Jared is a super cool guy and I am excited about this. So, before any photo shoot, there is a lot of anticipation and excitement and then there is that initial meet and greet. And that's all about that good connection. You want that firm handshake, the eye contact, and you want to kind of play off that excitement. Well, at some point, I knew that I needed to transition out of that, but before I got to that transition, I wanted to ask him some questions.
To give him questions that are easy to answer, build that momentum. Chris Orwig: I mean, what's a day in the life look like, maybe as a question? Jared Mason: Well, it depends. Get up about 6, maybe squeeze in a quick little yoga session. Chris Orwig: And the whole time as we were walking, I'm also thinking that eventually, I need to turn and face him. I need to cross that invisible awkward threshold of taking the first picture. And you know what, there is a good-- Actually, yeah, right here, there is a good photograph out here. So, you get into school.
What I've found is that the longer that you wait to take the first photograph, the harder it is to actually take. It's almost like you're standing on top of that high dive, staring down at the swimming pool below. It's 20 feet down. The longer you stand, the harder it is to jump. Now, a couple of ways that you can get to that first image more quickly, more easily, more fluidly is to have your camera out of its bag. That is hands-down essential, so important.
So, when you meet someone, you have a camera with you and then that's arty part of this relationship, this moment. Now, once you have made that first photograph, you've broken the ice. The shoot is really starting and that's really when the momentum begins. Jared Mason: Times Square. Chris Orwig: Yeah? Jared Mason: And they live right in the middle, or I mean they go to school right in the middle. Chris Orwig: Okay. Jared Mason: Wonderful school. They love school, so we love the school. And then we have been having a lot of company lately. Chris Orwig: The other thing I am thinking of myself is this may not be the best photograph and I'm okay with that.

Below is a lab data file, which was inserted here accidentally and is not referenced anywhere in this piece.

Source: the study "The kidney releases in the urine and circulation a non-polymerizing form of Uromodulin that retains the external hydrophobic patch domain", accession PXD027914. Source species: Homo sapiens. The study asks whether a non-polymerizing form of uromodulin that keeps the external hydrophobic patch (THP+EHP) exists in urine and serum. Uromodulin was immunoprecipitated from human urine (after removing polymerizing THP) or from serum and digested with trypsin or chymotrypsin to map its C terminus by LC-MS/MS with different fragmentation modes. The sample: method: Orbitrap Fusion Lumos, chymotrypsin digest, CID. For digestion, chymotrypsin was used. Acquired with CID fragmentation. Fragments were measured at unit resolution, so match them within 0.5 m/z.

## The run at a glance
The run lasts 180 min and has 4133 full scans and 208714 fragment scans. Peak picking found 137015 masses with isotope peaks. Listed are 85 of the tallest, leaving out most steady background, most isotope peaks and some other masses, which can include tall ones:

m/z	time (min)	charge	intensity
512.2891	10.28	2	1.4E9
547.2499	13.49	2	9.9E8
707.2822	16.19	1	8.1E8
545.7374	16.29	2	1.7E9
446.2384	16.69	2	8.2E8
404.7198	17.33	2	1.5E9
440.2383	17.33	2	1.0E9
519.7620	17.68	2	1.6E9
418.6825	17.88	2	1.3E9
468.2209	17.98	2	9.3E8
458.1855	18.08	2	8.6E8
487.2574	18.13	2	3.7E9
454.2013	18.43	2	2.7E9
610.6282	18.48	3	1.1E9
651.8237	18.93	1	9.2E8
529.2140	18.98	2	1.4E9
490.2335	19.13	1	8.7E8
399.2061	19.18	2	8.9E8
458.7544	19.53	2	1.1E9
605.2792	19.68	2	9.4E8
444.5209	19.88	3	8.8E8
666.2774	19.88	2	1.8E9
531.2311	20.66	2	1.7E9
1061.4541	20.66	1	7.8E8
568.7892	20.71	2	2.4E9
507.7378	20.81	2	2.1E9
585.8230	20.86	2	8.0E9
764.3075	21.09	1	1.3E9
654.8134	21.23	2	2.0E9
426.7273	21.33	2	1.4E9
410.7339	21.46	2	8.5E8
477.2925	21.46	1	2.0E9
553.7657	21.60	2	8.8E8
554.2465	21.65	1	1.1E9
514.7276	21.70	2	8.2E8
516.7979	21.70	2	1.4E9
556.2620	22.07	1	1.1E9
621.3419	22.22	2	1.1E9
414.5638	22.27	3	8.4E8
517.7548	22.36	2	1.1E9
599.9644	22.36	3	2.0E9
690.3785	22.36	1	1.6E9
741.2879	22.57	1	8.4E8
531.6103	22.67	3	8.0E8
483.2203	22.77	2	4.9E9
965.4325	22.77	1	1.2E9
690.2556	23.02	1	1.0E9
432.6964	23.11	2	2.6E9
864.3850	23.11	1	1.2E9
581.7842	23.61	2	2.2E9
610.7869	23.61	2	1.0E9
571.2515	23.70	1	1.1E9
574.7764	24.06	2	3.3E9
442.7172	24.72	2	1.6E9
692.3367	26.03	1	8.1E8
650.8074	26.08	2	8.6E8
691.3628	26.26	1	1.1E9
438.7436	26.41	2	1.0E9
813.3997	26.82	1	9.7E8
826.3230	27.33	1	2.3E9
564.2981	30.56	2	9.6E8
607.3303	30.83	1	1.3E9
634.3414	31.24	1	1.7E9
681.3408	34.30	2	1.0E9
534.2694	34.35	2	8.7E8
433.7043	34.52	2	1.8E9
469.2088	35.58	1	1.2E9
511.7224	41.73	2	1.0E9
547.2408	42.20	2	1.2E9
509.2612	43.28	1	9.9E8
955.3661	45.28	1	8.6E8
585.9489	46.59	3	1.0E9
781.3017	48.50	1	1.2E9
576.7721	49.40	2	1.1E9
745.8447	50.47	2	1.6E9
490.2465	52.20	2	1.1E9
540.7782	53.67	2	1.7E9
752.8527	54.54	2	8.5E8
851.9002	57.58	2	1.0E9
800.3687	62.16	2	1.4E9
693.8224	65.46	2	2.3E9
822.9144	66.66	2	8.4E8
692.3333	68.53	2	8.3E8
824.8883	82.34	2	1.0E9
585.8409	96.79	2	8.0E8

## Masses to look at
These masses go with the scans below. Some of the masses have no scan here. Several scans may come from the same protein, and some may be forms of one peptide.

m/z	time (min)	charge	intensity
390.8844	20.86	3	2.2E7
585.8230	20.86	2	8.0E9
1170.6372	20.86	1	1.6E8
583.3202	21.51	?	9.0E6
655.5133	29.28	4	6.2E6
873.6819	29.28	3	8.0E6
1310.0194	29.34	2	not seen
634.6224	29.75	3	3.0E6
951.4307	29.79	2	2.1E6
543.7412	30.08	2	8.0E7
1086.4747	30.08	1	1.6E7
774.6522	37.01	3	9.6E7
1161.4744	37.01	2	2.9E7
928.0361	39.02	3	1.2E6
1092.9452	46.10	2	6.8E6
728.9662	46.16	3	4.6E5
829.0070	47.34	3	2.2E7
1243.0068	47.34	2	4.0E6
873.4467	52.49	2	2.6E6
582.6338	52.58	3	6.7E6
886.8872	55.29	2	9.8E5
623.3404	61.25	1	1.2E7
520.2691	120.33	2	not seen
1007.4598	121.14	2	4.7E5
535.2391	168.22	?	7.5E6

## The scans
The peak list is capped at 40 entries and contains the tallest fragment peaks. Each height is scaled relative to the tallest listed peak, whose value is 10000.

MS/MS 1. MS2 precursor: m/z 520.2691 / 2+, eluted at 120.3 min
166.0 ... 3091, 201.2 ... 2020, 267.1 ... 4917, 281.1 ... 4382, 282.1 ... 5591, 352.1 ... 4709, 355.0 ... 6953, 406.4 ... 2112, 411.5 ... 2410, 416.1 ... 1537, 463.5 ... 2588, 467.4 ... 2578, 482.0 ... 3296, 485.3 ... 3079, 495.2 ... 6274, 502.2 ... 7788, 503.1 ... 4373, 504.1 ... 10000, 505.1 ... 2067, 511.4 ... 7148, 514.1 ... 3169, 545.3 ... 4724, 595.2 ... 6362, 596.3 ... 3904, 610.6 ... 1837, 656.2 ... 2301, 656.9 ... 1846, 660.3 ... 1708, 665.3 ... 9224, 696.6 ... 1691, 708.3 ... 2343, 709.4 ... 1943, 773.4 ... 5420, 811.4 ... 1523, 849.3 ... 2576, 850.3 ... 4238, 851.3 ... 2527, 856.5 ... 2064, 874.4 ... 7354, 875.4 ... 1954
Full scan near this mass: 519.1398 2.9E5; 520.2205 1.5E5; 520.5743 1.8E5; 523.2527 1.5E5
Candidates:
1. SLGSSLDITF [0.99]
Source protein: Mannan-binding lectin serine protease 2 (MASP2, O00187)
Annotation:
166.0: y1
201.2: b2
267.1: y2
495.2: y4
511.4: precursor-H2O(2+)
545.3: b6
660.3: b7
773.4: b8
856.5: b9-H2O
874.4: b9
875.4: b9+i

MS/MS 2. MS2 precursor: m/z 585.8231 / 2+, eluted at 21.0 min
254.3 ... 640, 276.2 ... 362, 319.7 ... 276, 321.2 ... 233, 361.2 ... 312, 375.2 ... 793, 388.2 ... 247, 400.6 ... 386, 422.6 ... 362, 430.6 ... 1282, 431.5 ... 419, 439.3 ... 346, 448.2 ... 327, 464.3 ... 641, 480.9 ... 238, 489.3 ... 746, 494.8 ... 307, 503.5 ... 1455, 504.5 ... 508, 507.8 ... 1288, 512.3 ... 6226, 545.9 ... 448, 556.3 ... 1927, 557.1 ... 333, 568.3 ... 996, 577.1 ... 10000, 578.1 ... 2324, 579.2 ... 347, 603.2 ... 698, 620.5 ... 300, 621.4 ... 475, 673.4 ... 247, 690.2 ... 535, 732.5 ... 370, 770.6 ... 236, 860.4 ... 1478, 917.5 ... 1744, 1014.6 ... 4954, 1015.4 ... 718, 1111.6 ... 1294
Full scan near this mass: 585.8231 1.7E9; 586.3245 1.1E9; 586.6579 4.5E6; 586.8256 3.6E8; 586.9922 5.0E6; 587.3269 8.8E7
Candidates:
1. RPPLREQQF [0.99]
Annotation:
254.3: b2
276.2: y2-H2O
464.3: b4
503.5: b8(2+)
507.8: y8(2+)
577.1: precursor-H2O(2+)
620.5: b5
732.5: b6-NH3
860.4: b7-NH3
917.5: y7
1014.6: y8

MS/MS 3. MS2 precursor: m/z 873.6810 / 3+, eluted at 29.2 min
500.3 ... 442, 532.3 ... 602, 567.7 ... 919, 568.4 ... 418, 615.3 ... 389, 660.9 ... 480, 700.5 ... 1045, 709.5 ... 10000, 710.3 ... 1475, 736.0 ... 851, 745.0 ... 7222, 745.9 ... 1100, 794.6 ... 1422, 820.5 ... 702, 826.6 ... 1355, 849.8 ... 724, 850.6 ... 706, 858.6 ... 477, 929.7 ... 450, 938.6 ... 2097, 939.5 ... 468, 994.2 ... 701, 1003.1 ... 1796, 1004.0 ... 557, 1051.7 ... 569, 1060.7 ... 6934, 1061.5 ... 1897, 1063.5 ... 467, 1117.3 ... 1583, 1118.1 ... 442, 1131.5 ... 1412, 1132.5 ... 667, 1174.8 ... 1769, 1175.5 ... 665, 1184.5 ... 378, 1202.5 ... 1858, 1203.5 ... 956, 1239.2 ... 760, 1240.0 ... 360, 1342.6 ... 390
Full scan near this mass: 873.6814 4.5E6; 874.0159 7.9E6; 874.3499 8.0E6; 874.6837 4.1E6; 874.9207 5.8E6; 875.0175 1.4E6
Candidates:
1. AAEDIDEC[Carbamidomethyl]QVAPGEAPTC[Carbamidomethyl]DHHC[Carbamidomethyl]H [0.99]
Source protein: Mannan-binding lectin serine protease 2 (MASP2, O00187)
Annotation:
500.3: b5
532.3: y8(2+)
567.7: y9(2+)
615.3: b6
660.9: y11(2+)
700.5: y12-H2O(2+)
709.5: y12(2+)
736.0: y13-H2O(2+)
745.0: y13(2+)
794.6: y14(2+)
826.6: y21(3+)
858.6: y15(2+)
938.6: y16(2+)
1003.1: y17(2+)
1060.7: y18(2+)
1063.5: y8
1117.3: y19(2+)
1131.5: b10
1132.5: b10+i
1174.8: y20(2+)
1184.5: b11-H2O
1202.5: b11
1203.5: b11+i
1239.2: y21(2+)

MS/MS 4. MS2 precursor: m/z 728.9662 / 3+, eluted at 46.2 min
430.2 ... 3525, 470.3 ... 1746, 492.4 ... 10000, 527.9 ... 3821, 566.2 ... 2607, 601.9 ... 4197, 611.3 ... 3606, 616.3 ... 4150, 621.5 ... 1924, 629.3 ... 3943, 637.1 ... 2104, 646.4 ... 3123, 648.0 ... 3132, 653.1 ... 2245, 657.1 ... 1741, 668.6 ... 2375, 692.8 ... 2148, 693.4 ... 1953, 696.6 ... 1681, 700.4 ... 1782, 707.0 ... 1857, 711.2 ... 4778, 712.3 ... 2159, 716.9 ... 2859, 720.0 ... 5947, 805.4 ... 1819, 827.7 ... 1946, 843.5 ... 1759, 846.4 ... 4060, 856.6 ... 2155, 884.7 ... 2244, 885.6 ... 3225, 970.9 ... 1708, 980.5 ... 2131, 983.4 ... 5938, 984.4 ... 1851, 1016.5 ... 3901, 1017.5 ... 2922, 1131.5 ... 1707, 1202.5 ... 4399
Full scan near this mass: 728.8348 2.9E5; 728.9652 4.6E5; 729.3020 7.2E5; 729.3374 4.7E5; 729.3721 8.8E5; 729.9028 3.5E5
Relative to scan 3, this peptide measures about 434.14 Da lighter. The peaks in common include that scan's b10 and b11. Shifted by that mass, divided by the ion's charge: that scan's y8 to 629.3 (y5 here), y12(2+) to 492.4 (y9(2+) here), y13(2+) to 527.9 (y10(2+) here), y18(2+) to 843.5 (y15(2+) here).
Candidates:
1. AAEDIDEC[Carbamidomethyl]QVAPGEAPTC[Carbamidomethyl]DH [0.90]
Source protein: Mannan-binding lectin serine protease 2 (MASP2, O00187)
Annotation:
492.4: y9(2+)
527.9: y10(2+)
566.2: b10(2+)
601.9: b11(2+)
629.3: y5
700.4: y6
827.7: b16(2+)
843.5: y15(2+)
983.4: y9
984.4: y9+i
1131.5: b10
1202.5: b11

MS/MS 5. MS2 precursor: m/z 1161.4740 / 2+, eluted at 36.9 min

But in many ways, it's one of the most important photographs. It sets the tone, it begins the shoot. It's not important that you capture amazing images the entire time but rather that you make your way through this, and eventually, when you get to those good photographs. So again breaking the ice, taking that first photograph, was all part of that.
Get unlimited access to all courses for just $25/month.Become a member
164 Video lessons · 54520 Viewers
64 Video lessons · 86389 Viewers
86 Video lessons · 55769 Viewers
148 Video lessons · 93129 Viewers
Access exercise files from a button right under the course name.
Search within course videos and transcripts, and jump right to the results.
Remove icons showing you already watched videos if you want to start over.
Make the video wide, narrow, full-screen, or pop the player out of the page into its own window.
Your file was successfully uploaded.